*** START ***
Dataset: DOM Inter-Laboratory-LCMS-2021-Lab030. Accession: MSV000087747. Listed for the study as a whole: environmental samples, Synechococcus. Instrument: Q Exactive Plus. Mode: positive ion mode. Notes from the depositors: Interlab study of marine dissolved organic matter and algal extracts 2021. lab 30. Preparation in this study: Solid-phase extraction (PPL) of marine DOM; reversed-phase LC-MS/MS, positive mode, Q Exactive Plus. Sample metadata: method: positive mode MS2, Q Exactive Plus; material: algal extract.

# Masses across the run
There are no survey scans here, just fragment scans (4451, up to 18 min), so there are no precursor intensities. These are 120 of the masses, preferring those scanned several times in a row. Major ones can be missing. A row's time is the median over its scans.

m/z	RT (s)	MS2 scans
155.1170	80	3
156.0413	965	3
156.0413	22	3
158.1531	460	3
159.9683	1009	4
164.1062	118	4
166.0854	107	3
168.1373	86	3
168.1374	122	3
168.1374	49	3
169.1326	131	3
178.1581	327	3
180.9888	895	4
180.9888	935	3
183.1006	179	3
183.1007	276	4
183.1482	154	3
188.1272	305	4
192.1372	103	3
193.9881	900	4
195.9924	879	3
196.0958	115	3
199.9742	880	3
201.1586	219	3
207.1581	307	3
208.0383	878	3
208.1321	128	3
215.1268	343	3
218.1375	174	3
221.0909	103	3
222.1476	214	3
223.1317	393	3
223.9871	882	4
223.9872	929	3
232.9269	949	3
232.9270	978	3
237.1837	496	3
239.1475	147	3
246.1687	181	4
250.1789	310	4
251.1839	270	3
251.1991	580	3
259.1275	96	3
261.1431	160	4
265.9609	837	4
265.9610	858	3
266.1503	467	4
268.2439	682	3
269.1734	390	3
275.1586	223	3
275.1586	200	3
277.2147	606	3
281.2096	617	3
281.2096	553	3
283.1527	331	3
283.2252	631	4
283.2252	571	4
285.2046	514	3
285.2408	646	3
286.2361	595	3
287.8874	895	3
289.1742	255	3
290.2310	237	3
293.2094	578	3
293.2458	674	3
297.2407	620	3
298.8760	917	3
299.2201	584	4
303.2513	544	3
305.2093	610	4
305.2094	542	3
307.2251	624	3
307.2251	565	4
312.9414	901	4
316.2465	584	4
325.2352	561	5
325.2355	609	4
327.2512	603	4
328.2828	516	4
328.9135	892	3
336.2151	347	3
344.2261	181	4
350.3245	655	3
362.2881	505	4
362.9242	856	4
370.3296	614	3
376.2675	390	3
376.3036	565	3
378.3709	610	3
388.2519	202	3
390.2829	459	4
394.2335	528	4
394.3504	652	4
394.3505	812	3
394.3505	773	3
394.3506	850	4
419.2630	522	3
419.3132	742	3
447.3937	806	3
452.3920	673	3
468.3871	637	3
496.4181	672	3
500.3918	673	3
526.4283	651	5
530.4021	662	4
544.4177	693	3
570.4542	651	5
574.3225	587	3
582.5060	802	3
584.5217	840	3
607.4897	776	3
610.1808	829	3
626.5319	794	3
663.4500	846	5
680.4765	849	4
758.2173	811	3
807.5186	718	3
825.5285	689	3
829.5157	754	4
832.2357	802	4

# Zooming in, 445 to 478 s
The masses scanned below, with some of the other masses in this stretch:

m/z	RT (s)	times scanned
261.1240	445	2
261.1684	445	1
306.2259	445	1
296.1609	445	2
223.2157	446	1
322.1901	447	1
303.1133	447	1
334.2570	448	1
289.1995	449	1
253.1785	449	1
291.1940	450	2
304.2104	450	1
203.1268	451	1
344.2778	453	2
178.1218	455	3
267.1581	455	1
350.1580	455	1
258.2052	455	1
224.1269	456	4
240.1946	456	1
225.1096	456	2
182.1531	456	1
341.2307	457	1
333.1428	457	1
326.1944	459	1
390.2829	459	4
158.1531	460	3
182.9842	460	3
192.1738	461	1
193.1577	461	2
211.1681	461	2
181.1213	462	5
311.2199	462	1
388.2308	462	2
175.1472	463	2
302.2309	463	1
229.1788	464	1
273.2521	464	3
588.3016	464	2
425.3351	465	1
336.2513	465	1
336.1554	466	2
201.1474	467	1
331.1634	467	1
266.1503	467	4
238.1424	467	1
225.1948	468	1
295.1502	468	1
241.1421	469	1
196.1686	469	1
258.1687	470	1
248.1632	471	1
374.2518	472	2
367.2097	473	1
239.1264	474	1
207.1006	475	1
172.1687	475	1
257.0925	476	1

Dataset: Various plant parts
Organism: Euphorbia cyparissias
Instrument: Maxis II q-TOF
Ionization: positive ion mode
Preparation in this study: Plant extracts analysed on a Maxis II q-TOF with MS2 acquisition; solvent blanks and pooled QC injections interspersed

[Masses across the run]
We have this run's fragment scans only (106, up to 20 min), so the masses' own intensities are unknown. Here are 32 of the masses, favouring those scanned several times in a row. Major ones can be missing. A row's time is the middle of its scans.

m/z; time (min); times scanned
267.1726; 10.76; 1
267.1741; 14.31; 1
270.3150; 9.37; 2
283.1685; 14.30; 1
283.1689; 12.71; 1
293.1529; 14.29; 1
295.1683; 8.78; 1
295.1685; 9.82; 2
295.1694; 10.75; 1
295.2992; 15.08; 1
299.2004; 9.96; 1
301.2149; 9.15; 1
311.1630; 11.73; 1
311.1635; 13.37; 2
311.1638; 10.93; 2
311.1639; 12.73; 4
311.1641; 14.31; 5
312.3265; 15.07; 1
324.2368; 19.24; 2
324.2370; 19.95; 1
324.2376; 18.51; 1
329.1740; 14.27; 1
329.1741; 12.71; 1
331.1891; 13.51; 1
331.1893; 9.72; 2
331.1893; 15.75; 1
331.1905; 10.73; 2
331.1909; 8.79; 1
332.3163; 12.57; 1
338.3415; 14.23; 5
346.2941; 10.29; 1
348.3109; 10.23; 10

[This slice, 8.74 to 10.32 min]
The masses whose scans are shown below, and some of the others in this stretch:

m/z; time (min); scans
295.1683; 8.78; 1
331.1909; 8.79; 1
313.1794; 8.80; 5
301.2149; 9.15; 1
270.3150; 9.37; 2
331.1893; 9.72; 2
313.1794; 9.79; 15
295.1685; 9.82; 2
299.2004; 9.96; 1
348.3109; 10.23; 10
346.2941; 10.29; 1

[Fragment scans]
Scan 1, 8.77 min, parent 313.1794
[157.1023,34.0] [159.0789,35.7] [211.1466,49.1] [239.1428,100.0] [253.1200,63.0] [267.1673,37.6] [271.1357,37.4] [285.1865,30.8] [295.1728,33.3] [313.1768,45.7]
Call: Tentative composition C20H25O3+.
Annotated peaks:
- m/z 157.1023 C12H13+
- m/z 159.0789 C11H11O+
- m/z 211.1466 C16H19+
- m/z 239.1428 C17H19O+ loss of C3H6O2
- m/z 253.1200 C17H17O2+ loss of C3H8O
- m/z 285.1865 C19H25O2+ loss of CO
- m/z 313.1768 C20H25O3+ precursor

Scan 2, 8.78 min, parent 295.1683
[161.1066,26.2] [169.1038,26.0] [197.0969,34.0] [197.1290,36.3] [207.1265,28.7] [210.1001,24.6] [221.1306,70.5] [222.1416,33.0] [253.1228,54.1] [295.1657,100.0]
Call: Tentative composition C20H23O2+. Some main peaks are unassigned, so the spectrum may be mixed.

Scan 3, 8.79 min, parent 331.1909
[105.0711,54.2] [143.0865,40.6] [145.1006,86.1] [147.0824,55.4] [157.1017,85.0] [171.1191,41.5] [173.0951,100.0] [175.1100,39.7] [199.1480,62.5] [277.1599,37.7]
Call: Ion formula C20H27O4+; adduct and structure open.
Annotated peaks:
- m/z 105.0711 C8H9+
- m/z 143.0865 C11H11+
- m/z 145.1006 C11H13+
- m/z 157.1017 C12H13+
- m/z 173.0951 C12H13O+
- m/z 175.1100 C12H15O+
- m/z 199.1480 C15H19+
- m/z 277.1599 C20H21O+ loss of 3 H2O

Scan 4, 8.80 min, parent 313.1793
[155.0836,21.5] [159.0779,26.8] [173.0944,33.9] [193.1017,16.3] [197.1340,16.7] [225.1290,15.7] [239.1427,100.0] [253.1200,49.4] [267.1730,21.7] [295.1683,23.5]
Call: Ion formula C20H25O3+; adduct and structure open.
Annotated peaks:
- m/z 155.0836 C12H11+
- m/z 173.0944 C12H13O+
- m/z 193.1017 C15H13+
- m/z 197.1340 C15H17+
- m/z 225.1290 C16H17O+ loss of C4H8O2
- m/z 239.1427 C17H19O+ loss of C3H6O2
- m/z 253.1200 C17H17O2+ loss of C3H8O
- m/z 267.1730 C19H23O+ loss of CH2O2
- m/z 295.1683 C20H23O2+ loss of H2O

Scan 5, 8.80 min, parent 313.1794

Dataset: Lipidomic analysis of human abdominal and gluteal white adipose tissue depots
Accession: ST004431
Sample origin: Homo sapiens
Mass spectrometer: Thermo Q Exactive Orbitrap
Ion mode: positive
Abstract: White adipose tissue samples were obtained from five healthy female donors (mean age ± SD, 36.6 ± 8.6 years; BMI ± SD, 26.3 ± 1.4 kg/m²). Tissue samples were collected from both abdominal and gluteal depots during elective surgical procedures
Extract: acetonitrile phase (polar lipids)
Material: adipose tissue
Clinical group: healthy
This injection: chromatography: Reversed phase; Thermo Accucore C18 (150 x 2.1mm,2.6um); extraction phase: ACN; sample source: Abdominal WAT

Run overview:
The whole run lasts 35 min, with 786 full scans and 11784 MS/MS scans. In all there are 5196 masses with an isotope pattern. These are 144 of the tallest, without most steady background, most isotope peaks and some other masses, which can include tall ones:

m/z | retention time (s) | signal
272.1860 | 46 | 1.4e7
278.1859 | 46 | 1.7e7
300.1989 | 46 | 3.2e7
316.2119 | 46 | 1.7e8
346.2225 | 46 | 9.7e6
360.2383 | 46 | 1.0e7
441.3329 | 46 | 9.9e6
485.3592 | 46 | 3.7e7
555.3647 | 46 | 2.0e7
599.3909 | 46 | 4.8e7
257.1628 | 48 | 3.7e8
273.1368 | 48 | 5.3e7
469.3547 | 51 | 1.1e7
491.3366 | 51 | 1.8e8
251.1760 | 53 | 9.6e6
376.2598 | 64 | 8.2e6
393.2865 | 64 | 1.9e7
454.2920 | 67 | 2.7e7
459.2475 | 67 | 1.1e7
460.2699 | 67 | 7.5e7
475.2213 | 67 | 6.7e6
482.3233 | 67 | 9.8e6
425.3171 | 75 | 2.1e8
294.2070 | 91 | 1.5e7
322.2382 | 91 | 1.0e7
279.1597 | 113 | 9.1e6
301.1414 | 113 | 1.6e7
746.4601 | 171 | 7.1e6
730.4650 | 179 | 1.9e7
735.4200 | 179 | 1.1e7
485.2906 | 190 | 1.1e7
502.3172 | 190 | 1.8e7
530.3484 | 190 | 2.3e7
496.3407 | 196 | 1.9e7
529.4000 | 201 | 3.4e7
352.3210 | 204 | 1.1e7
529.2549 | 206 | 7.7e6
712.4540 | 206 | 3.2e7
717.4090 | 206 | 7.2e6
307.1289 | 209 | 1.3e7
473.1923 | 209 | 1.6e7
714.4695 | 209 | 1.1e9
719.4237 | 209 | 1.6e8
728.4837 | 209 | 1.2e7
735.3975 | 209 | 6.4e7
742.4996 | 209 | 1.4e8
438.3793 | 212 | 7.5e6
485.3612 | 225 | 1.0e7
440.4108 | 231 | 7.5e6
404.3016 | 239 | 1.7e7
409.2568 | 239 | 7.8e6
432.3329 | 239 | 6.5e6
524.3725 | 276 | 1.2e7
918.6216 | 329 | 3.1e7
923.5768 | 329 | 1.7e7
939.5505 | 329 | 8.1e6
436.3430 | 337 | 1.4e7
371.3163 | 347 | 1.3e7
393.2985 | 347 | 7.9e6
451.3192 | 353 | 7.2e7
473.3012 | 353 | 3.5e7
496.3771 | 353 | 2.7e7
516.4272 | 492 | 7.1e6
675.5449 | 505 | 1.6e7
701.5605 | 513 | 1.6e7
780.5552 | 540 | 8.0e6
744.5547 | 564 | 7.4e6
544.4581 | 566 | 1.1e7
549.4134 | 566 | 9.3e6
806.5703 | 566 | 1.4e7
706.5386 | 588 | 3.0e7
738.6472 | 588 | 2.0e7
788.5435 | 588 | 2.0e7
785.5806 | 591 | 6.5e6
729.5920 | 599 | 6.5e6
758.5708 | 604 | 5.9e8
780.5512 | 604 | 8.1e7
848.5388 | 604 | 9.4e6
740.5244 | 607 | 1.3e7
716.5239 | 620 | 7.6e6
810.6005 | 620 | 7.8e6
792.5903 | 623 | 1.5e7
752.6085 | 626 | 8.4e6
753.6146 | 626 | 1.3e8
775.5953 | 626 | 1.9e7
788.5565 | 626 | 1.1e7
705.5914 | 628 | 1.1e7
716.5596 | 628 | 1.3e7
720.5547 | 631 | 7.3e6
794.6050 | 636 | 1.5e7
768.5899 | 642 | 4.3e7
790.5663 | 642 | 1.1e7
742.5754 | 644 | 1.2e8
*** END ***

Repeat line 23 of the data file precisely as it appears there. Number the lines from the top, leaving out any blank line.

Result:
192.1372	103	3